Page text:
Today, the Ontario Court of Appeal ruled in favour of the City: it upheld the validity of the billboard tax, agreeing with the earlier decision, and moreover found that the City is within its authority to apply the tax to all legal signs—the ones that already exist and new ones alike. The City can now start levying the tax, which staff estimate will bring in about $10.4 million a year. That money will go first to beefed-up billboard regulation (many of Toronto’s billboards are illegal, but staff don’t currently have the resources to enforce the rules), and then into general revenues. Rami Tabello has been campaigning against illegal billboards for several years and represents the Toronto Public Space Initiative on this issue: “We are delighted,” he said, highlighting the fact that the appeals court “stated unequivocally that ‘The powers conferred by the City of Toronto Act should be read in a generous fashion so as to enable the City to meet the needs of its residents and to provide them with good government.’”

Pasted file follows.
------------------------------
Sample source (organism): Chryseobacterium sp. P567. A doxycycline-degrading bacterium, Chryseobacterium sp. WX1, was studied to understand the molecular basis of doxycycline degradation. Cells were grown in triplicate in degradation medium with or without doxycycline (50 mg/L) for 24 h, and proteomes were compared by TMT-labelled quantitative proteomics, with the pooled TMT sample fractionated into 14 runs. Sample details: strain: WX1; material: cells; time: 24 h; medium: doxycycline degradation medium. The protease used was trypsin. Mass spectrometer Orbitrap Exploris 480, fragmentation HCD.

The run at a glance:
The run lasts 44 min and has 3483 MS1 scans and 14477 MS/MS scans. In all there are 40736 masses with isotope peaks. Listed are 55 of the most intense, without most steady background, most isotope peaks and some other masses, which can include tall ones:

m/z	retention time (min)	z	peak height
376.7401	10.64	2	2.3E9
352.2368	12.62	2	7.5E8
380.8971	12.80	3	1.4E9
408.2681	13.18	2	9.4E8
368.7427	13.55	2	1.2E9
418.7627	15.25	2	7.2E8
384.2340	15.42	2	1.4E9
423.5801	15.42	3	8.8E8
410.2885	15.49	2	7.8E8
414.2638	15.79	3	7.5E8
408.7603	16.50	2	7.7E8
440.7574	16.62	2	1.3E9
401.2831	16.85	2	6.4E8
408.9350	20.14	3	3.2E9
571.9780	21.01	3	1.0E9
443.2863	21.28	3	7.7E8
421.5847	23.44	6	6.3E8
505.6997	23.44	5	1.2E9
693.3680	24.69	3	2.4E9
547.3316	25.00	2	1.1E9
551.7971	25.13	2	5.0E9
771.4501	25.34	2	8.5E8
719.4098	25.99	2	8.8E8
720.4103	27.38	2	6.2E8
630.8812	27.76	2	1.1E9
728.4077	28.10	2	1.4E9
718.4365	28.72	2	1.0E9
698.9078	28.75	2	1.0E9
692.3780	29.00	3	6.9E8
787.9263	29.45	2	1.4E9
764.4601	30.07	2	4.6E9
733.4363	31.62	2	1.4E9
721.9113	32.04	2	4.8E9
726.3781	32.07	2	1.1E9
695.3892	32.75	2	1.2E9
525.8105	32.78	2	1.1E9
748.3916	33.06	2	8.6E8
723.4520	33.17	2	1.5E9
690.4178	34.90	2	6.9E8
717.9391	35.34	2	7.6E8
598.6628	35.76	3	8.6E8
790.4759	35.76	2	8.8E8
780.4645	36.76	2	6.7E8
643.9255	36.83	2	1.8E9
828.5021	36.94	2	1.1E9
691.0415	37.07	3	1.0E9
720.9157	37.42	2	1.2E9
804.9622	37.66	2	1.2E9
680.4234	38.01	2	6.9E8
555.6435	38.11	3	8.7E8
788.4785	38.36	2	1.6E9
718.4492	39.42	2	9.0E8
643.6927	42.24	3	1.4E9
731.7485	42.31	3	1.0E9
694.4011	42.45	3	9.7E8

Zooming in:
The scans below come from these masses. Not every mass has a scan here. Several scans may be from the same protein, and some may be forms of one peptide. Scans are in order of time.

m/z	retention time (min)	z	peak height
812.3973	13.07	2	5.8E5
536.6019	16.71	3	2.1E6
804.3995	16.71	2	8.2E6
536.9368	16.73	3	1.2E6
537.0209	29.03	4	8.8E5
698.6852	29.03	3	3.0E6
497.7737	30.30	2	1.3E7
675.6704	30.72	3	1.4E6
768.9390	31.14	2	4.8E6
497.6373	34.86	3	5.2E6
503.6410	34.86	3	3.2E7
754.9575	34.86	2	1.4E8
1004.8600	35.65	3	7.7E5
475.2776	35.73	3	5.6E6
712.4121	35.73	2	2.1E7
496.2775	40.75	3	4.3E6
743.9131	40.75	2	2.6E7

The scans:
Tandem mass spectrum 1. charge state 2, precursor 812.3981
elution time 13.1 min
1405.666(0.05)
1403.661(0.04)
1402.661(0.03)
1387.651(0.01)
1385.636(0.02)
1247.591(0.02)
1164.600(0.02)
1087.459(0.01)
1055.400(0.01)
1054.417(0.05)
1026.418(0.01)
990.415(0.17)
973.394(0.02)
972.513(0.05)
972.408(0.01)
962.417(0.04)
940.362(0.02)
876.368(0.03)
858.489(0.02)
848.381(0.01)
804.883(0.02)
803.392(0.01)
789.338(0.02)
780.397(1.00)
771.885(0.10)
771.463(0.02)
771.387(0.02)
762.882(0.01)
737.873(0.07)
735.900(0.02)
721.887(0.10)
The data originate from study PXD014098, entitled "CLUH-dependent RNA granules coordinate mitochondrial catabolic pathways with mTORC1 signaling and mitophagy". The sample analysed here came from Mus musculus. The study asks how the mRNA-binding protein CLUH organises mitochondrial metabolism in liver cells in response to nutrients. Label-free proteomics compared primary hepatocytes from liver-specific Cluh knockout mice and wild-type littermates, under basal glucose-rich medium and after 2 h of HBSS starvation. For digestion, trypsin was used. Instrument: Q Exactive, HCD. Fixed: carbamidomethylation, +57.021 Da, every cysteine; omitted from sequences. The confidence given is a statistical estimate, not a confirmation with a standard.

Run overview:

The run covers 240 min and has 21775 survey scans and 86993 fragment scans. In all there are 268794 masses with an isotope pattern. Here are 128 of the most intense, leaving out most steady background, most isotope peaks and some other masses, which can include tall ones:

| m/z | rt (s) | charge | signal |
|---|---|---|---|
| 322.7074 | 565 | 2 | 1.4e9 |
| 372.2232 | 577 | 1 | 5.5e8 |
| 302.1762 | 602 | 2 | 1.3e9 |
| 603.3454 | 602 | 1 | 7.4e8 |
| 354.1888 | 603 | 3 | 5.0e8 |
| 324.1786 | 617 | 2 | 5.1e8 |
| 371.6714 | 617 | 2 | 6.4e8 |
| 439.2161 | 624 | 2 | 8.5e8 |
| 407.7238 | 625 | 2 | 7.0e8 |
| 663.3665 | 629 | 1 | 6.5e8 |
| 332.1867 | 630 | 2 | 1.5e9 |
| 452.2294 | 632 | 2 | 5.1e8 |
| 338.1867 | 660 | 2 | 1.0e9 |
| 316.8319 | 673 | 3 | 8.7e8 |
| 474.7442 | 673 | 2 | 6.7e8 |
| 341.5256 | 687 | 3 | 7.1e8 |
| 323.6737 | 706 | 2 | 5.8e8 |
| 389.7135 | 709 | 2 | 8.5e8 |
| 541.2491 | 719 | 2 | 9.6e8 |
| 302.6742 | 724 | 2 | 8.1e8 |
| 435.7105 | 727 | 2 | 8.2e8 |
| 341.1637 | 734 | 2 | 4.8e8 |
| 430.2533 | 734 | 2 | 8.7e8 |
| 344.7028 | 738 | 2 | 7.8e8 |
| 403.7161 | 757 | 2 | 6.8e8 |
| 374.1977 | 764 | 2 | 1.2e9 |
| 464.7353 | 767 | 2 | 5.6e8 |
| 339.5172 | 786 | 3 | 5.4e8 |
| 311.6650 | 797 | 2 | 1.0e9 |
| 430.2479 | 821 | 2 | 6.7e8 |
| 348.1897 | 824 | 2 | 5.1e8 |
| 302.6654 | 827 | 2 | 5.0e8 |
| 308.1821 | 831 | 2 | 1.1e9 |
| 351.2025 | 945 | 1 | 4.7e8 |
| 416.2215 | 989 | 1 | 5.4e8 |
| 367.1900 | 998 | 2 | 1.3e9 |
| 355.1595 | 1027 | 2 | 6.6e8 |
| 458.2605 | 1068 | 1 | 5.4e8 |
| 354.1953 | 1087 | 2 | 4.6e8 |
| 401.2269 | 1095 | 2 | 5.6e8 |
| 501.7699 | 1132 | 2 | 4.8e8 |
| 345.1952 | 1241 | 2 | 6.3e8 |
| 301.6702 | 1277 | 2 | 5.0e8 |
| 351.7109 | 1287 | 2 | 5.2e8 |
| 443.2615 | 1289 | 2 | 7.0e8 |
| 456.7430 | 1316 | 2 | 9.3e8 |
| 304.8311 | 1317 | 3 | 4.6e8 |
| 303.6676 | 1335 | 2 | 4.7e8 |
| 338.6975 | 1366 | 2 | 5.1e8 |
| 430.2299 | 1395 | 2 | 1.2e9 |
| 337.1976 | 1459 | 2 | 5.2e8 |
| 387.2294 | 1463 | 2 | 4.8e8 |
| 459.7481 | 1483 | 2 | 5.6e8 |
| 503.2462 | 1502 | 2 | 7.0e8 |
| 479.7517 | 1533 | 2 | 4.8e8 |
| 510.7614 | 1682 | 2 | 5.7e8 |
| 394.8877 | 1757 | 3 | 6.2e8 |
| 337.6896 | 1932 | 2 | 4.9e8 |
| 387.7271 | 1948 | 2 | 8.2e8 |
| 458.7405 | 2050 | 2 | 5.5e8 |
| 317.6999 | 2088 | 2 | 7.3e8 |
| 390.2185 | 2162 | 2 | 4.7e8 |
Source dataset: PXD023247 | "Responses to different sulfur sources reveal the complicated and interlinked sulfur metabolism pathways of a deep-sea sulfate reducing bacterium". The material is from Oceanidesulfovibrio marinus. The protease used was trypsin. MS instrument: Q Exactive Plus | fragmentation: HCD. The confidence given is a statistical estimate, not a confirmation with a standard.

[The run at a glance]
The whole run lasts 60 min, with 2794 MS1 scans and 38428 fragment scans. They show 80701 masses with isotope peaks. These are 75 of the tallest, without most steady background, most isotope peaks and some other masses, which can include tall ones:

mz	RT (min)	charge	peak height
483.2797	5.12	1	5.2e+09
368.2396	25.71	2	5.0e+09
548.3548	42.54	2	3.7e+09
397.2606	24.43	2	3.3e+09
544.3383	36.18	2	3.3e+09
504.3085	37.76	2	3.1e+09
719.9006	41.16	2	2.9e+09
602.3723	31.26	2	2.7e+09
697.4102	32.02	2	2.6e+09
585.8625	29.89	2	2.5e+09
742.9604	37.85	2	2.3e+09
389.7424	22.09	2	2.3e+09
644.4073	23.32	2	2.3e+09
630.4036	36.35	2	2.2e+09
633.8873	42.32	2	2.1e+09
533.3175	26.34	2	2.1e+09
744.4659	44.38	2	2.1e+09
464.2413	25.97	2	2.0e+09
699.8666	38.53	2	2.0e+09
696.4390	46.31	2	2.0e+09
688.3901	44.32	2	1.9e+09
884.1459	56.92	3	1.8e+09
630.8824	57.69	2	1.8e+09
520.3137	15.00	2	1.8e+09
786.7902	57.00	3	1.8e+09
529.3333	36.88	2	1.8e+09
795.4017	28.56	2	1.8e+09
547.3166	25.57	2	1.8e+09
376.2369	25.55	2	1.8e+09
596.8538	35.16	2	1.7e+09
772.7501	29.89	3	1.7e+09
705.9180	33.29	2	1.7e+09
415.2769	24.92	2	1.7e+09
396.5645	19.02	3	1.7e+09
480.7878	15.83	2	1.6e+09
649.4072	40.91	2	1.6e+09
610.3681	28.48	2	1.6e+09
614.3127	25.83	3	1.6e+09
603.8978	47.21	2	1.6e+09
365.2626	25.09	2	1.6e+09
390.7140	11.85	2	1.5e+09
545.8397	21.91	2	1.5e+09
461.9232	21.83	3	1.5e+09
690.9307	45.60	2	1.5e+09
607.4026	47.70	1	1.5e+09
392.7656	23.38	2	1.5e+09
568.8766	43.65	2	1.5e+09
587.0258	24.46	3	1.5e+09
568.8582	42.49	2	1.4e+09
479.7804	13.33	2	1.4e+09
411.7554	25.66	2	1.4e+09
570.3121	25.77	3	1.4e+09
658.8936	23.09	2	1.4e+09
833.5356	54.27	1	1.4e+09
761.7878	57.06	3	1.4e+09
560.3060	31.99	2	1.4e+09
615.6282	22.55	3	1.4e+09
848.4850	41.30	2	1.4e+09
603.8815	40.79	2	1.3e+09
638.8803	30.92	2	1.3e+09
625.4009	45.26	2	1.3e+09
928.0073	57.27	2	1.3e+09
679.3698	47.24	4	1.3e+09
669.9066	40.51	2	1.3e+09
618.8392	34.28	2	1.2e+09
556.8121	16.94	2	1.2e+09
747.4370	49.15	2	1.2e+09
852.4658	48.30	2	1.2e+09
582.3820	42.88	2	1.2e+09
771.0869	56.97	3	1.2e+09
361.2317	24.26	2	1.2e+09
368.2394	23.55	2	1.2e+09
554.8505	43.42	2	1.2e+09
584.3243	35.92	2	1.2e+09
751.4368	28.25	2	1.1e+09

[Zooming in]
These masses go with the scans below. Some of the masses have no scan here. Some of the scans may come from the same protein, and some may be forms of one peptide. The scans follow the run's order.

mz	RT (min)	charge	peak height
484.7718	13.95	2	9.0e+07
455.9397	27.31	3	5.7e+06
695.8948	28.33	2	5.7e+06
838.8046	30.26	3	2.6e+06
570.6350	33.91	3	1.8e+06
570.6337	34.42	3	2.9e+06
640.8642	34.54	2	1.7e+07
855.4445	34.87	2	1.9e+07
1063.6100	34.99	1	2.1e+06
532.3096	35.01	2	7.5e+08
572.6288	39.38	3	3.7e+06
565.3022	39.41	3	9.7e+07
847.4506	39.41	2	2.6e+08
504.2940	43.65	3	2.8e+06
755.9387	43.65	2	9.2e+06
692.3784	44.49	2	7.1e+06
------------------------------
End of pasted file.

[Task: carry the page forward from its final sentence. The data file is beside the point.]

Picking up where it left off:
The ruling also forces the appellant, Pattison Outdoor, to open its books to the public, meaning that we’ll all have a clearer sense of just how much the billboard industry has been making. If it’s more than the City’s conservative estimates, Tabello hopes, the City won’t just start collecting a billboard tax, it will raise the rate at which the tax is levied: “The release of Pattison Outdoor’s confidential leasing information will allow the public to scrutinize the industry’s argument that the tax was an undue burden and should give us more ammunition to advocate for a tax increase.”

The billboard industry, needless to say, is frustrated by today’s ruling. Rosanne Caron, president of the Out-of-Home Marketing Association of Canada, spoke to us on behalf of sign companies. “We’re extremely disappointed,” she said, adding that the industry is “going to look at our options” with regard to the possibility of further court appeals. She maintains that the billboard industry is not raking in the cash their opponents assume, and said that “the imposition of this billboard tax on pre-existing signs will create a devastating tax burden on the industry.”